UK Unemployment Rises

By: Dr. Mike Campbell
Despite clear evidence around the world that the recession following on from the global financial crisis has come to an end and the global economy is enjoying weak growth, the unemployment situation has not eased.

Businesses delay firing people until economic reality forces their hands and they are usually slow to take on new staff until they are sure that the company is growing and new people are needed. With the exception of Germany, none of the world’s major democratic economies has seen real job growth.

Partially, this is probably due to the fact that although growth has returned, all of these nations are planning austerity measures designed to cut debt. Many pundits expect that these spending cuts will cause a decline in growth, if not a contraction, at least in the early phase. This probably explains why firms are reluctant to take on new staff in uncertain times.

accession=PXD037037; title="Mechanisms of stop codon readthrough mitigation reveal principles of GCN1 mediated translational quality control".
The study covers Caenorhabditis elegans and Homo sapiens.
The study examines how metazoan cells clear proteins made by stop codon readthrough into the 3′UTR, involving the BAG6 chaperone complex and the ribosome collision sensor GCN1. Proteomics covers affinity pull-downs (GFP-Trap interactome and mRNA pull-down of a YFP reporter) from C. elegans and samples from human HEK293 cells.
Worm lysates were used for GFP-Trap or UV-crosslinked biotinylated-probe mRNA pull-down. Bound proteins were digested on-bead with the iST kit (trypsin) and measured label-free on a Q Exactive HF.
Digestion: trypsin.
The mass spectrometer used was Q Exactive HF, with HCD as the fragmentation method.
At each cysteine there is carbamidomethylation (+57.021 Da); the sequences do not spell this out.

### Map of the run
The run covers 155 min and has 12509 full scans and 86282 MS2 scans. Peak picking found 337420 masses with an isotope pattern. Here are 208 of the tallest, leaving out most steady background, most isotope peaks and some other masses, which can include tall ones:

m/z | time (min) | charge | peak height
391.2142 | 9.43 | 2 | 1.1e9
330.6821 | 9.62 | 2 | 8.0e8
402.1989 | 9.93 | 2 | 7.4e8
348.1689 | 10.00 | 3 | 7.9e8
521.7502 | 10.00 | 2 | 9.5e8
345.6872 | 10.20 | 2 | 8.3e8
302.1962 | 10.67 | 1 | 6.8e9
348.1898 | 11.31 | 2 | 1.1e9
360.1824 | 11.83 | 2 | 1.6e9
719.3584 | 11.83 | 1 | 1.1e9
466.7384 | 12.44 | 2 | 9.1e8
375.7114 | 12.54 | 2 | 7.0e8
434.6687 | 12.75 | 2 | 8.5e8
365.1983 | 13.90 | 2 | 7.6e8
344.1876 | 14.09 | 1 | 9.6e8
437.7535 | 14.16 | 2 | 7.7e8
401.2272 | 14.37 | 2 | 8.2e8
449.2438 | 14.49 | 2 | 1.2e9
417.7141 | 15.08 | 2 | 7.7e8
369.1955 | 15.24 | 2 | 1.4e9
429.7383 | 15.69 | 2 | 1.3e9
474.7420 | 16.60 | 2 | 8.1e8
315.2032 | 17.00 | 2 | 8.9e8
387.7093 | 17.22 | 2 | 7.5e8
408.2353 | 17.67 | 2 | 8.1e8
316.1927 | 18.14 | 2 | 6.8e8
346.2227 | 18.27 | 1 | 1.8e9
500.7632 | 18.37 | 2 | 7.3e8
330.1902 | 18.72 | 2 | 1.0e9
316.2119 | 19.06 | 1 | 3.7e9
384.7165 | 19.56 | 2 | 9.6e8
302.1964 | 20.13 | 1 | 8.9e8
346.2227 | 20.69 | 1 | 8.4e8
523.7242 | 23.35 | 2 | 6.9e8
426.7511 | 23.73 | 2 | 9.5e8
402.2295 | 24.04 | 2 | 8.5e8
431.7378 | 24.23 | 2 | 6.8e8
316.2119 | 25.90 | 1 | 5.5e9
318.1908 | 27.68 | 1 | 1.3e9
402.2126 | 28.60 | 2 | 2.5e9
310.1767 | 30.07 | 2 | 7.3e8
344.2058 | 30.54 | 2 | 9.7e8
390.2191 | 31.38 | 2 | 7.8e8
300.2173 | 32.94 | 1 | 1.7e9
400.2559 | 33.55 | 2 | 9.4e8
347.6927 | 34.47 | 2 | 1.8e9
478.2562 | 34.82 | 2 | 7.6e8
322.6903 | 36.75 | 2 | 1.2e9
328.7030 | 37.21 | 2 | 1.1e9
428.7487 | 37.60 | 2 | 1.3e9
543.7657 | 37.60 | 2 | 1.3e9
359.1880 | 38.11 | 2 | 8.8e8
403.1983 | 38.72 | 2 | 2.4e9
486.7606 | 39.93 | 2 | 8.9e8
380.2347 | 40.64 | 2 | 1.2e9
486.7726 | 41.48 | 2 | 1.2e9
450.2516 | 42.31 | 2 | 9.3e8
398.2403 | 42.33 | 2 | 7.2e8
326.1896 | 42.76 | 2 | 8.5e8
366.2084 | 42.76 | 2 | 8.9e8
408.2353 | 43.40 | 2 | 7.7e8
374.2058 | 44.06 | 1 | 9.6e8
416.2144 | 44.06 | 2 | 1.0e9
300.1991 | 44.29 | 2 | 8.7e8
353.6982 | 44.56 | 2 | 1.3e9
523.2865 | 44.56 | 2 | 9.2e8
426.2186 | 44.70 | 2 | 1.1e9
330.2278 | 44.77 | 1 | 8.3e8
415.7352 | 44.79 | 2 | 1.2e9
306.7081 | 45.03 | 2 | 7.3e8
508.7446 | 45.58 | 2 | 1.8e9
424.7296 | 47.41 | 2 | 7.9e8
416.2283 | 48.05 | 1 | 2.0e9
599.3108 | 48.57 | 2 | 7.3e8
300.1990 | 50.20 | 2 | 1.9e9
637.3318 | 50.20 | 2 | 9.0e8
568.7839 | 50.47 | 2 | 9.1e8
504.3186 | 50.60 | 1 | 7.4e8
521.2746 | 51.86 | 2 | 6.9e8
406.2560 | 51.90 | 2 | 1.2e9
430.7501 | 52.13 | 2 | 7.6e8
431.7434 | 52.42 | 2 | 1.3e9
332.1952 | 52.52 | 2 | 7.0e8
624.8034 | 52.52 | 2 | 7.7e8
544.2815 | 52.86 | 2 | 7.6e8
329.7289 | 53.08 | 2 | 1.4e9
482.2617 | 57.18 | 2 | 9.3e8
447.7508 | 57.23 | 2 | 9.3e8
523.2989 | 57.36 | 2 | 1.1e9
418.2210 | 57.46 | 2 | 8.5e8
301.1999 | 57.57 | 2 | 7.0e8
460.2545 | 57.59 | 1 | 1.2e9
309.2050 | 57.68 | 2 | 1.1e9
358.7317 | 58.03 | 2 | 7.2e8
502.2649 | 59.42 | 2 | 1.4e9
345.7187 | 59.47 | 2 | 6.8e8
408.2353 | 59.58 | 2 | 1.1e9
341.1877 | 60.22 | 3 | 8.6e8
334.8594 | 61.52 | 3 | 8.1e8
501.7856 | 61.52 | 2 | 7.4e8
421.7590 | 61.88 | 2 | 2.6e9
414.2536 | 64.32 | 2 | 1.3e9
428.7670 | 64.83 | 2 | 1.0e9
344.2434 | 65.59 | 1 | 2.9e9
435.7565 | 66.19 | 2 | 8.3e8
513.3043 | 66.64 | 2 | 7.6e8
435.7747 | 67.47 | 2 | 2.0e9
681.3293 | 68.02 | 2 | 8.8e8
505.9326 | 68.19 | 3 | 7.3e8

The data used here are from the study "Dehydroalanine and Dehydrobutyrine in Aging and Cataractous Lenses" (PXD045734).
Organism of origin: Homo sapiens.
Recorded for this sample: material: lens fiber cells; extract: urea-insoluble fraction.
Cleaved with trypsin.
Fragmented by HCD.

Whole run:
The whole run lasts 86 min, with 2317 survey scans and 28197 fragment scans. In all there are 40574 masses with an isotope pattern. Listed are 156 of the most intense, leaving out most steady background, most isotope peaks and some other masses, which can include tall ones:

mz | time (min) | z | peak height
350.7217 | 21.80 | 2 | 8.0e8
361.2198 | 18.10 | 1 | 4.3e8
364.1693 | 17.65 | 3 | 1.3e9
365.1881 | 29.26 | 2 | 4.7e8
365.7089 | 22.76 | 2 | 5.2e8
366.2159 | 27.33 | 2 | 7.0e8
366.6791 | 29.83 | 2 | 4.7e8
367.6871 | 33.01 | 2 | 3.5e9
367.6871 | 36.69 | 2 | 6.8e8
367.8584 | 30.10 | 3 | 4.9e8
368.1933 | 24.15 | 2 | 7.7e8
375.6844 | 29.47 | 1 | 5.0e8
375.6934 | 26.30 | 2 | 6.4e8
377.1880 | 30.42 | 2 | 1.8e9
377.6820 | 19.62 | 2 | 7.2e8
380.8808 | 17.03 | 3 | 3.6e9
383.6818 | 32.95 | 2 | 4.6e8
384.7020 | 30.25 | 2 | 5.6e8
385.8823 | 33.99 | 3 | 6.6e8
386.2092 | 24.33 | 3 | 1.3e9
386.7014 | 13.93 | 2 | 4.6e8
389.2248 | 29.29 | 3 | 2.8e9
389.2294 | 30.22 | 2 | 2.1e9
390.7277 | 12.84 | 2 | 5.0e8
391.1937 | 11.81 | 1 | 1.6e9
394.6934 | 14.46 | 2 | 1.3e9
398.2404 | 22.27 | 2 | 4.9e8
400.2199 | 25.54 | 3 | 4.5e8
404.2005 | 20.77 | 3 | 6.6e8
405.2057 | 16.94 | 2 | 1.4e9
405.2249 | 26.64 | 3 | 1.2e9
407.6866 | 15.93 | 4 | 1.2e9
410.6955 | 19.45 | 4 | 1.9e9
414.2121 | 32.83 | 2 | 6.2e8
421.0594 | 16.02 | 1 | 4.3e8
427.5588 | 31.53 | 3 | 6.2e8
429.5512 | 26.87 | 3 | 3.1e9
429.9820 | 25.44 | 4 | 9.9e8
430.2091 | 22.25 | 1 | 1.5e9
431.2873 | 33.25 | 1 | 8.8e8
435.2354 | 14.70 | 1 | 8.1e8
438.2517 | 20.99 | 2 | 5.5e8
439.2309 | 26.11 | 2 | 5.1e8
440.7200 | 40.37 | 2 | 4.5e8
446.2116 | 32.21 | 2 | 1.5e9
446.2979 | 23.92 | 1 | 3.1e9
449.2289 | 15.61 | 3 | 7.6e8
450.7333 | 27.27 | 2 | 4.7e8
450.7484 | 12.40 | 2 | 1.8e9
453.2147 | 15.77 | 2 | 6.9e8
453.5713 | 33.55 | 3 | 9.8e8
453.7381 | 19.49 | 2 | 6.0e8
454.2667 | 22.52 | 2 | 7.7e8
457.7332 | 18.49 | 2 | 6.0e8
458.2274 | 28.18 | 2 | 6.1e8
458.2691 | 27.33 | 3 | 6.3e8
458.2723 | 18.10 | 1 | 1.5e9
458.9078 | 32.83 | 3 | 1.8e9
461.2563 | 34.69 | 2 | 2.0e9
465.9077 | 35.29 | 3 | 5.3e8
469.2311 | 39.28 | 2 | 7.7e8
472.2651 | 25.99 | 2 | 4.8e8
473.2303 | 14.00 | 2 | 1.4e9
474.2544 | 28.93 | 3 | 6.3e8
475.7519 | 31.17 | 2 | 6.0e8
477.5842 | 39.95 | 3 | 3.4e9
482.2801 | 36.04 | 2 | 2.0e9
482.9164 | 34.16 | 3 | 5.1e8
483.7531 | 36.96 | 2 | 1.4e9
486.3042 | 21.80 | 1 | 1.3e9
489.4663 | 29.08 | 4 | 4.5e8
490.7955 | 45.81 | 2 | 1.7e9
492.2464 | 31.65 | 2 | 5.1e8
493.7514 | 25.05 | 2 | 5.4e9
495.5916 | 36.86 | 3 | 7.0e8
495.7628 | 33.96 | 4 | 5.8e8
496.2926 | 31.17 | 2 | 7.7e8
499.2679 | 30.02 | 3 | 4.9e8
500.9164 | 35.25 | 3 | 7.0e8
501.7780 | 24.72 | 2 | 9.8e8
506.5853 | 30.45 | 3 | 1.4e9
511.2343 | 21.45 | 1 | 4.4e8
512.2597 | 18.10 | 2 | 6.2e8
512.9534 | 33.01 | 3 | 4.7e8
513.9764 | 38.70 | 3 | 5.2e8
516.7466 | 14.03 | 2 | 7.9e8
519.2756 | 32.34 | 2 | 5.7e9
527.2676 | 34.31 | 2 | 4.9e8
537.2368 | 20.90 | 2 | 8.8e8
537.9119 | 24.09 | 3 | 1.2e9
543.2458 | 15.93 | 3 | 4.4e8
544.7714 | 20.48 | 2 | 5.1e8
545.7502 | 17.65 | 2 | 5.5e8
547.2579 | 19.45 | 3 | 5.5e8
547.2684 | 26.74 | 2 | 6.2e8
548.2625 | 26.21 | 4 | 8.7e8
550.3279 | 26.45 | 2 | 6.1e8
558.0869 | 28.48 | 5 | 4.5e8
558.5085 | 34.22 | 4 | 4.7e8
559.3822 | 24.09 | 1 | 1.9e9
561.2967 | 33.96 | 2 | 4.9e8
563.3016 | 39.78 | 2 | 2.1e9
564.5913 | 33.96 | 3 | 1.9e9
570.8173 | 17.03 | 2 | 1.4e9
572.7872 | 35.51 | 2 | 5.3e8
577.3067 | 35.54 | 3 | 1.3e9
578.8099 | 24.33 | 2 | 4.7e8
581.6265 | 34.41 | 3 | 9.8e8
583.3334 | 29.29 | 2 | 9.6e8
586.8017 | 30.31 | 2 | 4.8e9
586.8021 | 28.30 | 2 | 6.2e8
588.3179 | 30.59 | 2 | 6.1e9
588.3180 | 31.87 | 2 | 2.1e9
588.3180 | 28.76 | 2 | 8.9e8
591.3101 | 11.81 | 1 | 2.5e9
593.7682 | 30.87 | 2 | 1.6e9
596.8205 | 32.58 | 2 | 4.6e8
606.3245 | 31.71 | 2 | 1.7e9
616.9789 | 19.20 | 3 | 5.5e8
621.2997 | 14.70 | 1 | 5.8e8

UK unemployment has just passed to 2.5 million mark, with a further 35000 people losing their jobs in the quarter to October. The official UK unemployment rate now stands at 7.9%. The rise in unemployment, the first seen in six months, has been attributed to the loss of public sector jobs as the austerity measures begin to bite.

However, with all the passion of theologians debating the number of angels that can stand on the head of a pin (first you need to define the size of your pin head...), the UK’s Office for National Statistics says that the number of people claiming job seeker’s allowance last month actually fell by 1200 to 1.46 million. The bottom line is that far too many Britons are out of work and would rather be in work. Unfortunately, the situation is likely to get worse before any significant improvement will be seen.
Dr. Mike Campbell
Dr. Mike Campbell is a British scientist and freelance writer. Mike got his doctorate in Ghent, Belgium and has worked in Belgium, France, Monaco and Austria since leaving the UK. As a writer, he specialises in business, science, medicine and environmental subjects.